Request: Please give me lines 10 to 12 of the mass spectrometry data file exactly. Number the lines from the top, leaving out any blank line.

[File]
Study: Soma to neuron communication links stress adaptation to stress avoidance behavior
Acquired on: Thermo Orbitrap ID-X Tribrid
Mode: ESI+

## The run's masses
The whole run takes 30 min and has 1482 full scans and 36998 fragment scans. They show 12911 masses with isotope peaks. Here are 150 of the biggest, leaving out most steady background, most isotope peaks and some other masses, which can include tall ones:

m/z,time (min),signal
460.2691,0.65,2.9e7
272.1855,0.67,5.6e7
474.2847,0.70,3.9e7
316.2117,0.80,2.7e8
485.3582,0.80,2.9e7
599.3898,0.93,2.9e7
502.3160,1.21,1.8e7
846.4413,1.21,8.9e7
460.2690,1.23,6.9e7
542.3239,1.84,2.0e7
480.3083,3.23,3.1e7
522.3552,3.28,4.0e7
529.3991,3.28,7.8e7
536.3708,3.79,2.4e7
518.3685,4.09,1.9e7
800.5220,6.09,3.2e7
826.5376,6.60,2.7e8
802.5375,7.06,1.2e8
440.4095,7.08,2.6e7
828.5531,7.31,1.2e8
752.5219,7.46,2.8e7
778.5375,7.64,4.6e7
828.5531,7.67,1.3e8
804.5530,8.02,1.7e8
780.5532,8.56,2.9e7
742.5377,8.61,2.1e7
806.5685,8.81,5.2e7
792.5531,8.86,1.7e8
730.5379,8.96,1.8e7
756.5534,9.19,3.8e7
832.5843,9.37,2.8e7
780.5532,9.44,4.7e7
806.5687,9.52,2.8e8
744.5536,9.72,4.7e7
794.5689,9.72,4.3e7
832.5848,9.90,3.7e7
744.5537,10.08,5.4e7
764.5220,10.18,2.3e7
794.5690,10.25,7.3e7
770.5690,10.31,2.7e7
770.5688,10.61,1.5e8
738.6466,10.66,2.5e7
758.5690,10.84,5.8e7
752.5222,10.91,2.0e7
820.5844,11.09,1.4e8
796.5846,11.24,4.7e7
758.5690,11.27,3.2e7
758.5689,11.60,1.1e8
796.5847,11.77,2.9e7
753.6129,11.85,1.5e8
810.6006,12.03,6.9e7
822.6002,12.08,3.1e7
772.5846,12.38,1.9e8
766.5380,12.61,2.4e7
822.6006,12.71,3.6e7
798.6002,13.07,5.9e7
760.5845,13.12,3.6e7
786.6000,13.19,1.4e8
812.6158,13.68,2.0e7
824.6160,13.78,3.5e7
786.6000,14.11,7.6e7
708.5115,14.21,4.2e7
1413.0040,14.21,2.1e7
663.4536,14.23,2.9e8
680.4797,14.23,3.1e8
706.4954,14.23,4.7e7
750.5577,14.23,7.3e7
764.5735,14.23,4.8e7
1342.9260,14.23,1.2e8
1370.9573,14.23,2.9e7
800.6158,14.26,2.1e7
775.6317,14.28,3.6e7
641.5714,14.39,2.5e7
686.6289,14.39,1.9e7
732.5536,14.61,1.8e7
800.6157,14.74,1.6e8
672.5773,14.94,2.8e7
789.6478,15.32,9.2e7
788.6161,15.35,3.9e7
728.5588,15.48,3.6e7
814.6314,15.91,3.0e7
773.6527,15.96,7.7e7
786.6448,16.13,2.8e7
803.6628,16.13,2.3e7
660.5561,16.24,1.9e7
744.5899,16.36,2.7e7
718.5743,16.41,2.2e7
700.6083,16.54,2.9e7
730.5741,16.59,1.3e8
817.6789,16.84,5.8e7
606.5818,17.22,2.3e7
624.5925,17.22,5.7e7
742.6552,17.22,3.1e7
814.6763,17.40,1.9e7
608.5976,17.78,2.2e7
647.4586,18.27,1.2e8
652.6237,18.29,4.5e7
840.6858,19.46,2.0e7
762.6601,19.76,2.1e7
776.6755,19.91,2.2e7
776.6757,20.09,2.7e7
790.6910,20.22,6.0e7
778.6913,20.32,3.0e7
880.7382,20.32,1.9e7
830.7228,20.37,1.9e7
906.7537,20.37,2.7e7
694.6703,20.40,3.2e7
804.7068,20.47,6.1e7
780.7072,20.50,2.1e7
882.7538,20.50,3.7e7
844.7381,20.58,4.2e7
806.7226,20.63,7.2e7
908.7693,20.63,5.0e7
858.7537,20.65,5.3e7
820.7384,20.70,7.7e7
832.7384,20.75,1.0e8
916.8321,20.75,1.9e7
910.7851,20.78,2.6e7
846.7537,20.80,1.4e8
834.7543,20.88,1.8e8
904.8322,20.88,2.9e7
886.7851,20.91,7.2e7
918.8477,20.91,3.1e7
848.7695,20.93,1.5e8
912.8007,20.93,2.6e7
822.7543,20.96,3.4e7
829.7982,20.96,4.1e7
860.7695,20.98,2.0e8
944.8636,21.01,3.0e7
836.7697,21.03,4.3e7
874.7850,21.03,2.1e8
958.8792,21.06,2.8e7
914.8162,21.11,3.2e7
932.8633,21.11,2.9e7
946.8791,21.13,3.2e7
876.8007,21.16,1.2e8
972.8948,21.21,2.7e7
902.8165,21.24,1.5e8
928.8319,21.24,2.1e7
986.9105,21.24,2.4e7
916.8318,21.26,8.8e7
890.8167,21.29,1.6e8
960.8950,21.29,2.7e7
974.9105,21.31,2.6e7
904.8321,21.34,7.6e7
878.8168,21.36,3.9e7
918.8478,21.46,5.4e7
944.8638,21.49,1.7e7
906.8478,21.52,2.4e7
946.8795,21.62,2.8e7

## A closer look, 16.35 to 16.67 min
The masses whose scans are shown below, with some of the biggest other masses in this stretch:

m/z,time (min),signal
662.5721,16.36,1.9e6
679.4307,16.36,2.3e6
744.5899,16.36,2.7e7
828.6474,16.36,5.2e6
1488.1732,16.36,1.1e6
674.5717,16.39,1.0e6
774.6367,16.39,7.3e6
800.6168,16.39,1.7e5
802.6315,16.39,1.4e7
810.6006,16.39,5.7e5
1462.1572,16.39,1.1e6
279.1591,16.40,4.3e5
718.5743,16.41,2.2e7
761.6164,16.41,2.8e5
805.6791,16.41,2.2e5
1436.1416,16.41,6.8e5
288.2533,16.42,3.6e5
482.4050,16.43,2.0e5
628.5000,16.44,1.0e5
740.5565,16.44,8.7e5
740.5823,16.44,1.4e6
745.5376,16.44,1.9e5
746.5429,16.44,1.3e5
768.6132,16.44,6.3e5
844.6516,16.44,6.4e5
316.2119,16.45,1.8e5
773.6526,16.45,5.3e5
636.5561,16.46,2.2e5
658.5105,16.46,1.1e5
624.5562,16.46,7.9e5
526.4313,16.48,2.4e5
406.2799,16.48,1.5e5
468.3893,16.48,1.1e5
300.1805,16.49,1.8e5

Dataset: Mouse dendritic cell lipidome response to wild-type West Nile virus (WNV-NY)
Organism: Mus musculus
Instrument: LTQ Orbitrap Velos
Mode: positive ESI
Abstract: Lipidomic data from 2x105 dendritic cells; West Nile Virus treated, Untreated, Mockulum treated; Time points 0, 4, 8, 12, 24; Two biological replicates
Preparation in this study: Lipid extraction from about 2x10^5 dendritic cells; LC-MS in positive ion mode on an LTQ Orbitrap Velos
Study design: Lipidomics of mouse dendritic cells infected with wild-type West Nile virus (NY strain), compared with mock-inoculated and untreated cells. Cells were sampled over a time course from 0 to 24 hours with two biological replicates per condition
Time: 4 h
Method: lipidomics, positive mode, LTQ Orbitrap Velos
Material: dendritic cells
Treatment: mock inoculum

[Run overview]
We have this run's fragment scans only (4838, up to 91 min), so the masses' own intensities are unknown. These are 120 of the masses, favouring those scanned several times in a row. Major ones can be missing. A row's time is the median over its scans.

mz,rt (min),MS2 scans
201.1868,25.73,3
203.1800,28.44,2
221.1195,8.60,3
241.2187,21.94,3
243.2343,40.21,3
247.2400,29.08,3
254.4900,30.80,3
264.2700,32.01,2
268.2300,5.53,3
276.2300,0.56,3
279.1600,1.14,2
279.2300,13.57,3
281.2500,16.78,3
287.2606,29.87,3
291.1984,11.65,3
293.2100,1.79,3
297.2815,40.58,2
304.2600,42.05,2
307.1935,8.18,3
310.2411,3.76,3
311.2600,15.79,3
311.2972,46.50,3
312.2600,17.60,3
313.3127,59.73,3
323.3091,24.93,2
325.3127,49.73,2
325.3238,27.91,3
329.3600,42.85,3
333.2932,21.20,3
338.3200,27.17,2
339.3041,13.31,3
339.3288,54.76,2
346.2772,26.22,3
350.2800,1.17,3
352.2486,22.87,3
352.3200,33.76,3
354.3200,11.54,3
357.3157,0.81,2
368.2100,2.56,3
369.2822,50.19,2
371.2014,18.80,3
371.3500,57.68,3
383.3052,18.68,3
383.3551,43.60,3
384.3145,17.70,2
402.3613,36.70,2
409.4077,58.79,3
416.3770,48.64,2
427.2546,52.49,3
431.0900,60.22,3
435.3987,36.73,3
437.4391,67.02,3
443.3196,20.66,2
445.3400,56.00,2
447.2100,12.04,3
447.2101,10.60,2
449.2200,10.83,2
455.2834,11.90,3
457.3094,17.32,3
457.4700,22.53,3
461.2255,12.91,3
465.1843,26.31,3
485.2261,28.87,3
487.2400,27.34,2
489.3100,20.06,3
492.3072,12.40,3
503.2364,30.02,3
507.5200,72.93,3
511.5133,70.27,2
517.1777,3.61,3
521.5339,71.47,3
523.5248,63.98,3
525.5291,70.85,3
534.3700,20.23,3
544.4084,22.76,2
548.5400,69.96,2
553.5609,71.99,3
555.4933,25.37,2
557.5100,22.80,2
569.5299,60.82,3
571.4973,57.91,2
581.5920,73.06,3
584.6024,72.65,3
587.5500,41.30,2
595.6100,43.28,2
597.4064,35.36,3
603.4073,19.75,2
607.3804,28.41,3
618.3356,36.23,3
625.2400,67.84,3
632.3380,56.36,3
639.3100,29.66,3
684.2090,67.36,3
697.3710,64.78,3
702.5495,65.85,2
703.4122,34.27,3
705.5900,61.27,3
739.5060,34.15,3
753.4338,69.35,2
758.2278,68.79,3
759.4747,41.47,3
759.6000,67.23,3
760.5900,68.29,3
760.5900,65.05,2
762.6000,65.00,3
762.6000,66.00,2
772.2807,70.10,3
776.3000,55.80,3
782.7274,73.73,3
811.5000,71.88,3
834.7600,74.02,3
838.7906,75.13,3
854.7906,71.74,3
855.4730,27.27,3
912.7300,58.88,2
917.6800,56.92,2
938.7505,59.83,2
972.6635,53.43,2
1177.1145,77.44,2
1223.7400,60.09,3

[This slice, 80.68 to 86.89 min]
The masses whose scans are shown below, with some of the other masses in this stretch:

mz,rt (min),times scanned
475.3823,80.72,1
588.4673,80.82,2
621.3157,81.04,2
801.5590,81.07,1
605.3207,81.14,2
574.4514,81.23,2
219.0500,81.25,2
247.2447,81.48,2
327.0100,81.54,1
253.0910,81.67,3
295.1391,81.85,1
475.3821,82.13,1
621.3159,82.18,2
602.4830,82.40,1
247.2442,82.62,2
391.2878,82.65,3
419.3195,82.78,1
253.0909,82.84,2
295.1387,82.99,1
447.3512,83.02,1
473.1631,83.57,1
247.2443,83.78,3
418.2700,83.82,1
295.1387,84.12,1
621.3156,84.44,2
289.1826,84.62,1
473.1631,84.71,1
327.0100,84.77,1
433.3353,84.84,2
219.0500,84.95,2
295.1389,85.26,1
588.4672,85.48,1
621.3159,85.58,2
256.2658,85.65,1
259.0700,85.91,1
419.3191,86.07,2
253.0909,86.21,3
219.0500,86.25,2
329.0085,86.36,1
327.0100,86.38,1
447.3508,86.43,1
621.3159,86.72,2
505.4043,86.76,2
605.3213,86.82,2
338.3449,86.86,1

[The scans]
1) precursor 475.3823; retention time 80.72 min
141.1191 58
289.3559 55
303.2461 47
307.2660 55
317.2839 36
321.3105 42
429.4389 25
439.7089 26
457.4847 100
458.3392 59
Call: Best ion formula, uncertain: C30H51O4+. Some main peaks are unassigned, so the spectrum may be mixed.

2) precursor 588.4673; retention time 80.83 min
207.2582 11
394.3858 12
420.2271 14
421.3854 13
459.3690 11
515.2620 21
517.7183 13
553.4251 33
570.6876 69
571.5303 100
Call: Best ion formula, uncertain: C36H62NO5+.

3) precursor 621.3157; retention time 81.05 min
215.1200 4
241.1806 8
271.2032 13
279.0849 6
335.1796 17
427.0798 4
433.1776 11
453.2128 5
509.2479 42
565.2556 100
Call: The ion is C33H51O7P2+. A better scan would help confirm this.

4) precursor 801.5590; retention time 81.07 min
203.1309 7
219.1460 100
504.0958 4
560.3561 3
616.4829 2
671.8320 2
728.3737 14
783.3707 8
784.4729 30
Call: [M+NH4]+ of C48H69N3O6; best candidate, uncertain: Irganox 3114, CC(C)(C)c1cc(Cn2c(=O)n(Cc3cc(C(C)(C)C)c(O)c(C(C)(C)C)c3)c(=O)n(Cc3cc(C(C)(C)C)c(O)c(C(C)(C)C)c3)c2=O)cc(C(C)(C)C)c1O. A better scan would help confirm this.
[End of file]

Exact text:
316.2117,0.80,2.7e8
485.3582,0.80,2.9e7
599.3898,0.93,2.9e7